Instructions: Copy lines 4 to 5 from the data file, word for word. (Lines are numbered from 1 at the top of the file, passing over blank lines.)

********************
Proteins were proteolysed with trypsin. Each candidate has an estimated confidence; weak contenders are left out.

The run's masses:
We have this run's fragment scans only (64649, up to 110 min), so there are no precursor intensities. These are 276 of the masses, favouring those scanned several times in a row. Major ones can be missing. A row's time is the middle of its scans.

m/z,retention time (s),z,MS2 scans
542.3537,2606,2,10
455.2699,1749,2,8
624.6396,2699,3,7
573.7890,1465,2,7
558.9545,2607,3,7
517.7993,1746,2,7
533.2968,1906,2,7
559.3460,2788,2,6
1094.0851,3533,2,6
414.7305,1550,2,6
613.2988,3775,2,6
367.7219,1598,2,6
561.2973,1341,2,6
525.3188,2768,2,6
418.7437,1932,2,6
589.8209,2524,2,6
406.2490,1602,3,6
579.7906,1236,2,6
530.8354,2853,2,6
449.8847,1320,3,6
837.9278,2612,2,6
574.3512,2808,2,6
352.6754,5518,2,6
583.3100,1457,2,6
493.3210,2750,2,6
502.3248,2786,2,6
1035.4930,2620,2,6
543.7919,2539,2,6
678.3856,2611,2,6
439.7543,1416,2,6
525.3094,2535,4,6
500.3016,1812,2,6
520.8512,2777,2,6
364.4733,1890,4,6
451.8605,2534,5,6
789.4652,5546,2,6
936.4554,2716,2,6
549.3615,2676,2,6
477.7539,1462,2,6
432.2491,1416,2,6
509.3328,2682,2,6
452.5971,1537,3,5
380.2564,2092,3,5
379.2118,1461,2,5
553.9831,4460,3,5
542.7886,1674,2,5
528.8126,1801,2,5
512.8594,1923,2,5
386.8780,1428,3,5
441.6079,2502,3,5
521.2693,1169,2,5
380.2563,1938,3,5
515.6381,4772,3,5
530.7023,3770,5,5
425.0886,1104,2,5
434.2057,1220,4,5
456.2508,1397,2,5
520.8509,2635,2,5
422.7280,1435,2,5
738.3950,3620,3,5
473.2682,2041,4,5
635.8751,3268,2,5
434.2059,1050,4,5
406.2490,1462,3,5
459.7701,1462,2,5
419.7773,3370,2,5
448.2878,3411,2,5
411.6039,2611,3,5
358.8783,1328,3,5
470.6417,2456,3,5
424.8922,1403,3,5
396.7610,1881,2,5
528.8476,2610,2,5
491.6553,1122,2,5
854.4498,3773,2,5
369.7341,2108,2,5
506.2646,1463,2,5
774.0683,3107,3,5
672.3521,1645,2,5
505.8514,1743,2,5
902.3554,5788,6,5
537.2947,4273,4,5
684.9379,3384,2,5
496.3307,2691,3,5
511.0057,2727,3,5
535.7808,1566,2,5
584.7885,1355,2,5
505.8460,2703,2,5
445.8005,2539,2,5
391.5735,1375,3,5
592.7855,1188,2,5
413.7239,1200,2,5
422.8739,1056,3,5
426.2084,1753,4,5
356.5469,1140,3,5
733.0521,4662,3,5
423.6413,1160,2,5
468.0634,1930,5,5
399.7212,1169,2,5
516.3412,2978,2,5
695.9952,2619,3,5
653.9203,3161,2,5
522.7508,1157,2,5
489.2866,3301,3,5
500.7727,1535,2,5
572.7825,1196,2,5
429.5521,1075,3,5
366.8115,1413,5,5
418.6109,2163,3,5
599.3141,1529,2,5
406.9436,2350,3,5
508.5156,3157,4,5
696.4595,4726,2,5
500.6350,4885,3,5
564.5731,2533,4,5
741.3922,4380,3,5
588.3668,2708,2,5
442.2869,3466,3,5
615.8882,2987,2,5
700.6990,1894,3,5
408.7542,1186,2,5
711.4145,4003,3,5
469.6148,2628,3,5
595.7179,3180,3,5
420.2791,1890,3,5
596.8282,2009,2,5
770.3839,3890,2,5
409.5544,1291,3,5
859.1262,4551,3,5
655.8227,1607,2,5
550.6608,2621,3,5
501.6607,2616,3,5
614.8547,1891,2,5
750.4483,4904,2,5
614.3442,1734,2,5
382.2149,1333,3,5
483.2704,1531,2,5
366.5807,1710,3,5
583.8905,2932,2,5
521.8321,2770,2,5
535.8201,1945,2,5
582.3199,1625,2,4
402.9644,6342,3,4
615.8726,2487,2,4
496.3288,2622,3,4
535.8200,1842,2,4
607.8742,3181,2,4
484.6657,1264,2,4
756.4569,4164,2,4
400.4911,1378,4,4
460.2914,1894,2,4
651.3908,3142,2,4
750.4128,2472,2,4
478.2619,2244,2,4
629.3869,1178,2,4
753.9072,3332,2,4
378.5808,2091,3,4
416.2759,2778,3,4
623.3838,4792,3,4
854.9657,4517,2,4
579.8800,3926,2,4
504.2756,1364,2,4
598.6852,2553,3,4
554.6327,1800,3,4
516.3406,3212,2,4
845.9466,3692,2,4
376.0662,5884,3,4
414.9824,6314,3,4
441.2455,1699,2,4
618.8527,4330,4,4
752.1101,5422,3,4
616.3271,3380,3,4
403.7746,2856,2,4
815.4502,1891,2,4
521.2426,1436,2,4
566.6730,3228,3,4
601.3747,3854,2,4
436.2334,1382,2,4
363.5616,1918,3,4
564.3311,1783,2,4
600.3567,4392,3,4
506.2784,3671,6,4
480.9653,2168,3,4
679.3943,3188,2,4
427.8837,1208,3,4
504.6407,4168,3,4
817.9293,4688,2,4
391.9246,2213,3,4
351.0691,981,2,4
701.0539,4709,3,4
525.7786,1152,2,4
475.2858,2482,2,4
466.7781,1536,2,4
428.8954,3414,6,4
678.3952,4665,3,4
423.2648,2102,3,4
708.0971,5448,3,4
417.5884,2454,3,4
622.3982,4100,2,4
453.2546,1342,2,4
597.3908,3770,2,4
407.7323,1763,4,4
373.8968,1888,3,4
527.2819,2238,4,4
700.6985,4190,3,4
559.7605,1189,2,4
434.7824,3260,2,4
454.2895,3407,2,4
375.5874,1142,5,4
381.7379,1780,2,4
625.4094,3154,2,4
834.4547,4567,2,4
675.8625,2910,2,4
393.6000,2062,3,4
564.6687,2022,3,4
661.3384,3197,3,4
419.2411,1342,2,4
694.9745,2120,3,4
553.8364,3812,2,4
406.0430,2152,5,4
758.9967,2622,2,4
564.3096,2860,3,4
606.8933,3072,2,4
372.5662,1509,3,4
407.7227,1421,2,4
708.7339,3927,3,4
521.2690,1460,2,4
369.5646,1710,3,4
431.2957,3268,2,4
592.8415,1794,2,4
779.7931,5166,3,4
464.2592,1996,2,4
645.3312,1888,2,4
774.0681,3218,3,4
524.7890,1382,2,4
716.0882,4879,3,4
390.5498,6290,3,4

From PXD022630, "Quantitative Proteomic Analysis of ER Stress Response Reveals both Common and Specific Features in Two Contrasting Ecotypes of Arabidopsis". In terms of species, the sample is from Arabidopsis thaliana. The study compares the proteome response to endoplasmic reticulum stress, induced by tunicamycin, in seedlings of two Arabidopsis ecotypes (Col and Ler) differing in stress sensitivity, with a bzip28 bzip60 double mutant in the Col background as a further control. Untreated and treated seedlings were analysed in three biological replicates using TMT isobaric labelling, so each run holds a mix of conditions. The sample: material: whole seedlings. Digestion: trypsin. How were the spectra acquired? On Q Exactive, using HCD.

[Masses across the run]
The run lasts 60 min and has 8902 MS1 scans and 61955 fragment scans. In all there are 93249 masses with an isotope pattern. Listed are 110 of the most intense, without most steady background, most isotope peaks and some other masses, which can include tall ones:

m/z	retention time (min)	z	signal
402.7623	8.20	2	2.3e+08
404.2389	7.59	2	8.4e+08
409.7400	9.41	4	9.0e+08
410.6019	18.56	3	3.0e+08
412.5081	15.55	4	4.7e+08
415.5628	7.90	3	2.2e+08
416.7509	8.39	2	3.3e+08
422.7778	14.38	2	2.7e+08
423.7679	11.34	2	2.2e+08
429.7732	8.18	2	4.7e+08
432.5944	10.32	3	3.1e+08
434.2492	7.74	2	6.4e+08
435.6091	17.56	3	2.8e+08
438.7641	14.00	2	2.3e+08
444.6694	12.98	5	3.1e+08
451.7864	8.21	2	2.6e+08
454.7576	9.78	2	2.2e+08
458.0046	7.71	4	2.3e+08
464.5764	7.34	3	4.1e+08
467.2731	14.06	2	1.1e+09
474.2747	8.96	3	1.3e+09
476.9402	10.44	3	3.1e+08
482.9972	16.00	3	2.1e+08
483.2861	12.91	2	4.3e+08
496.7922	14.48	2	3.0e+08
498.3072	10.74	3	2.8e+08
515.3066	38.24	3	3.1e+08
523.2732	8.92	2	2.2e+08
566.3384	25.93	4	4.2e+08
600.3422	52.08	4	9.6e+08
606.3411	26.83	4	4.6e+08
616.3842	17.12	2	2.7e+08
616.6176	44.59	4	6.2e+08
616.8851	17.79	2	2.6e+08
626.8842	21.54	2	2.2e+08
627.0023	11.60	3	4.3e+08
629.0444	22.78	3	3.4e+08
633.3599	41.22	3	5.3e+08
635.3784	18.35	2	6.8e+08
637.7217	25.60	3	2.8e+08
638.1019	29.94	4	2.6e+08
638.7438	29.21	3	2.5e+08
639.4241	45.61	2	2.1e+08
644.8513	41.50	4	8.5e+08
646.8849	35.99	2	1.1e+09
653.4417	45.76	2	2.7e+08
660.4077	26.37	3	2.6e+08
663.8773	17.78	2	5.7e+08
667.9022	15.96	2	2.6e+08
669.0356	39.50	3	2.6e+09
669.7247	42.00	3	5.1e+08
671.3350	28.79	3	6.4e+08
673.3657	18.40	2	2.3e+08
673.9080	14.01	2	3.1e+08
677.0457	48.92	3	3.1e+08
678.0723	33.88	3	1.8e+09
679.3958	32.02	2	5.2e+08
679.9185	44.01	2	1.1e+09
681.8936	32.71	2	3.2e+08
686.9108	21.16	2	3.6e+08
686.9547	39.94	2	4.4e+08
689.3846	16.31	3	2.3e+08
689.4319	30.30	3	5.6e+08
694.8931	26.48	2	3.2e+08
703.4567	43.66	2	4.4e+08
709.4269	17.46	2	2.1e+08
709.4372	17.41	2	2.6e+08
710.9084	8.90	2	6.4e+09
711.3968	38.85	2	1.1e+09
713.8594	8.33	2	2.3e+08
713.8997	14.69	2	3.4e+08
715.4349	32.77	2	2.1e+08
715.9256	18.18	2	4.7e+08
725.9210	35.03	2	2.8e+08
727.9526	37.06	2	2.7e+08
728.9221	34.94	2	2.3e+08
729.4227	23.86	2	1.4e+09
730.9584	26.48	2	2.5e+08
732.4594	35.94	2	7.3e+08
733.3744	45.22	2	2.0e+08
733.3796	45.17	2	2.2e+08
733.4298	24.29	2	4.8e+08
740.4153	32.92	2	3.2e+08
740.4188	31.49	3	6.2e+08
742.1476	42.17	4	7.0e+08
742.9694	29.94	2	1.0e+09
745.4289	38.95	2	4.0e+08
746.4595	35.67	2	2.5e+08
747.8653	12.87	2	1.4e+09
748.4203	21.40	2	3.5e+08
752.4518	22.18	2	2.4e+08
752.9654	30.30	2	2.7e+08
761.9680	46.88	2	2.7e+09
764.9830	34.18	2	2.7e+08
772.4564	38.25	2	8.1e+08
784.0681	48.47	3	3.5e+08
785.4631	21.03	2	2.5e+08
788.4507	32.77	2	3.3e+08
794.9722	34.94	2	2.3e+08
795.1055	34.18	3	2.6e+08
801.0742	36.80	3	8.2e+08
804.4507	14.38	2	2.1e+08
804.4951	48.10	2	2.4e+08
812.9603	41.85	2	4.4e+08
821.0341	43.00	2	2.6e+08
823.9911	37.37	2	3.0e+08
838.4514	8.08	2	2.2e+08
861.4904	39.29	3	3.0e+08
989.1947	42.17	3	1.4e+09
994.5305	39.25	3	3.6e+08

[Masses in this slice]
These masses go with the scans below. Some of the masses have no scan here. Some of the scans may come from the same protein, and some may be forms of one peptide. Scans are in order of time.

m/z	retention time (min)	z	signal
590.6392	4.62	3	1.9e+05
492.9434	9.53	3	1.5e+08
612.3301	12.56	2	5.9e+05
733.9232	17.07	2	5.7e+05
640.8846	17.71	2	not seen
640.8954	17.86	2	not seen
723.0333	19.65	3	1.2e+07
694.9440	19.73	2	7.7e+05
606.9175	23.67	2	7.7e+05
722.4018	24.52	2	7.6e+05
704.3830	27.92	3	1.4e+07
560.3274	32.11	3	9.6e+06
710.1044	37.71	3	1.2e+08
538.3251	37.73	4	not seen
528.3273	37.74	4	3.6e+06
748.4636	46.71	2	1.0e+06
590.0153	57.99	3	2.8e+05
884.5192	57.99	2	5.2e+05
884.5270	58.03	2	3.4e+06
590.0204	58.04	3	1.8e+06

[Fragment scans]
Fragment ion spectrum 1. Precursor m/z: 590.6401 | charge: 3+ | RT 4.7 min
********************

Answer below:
m/z,retention time (s),z,MS2 scans
542.3537,2606,2,10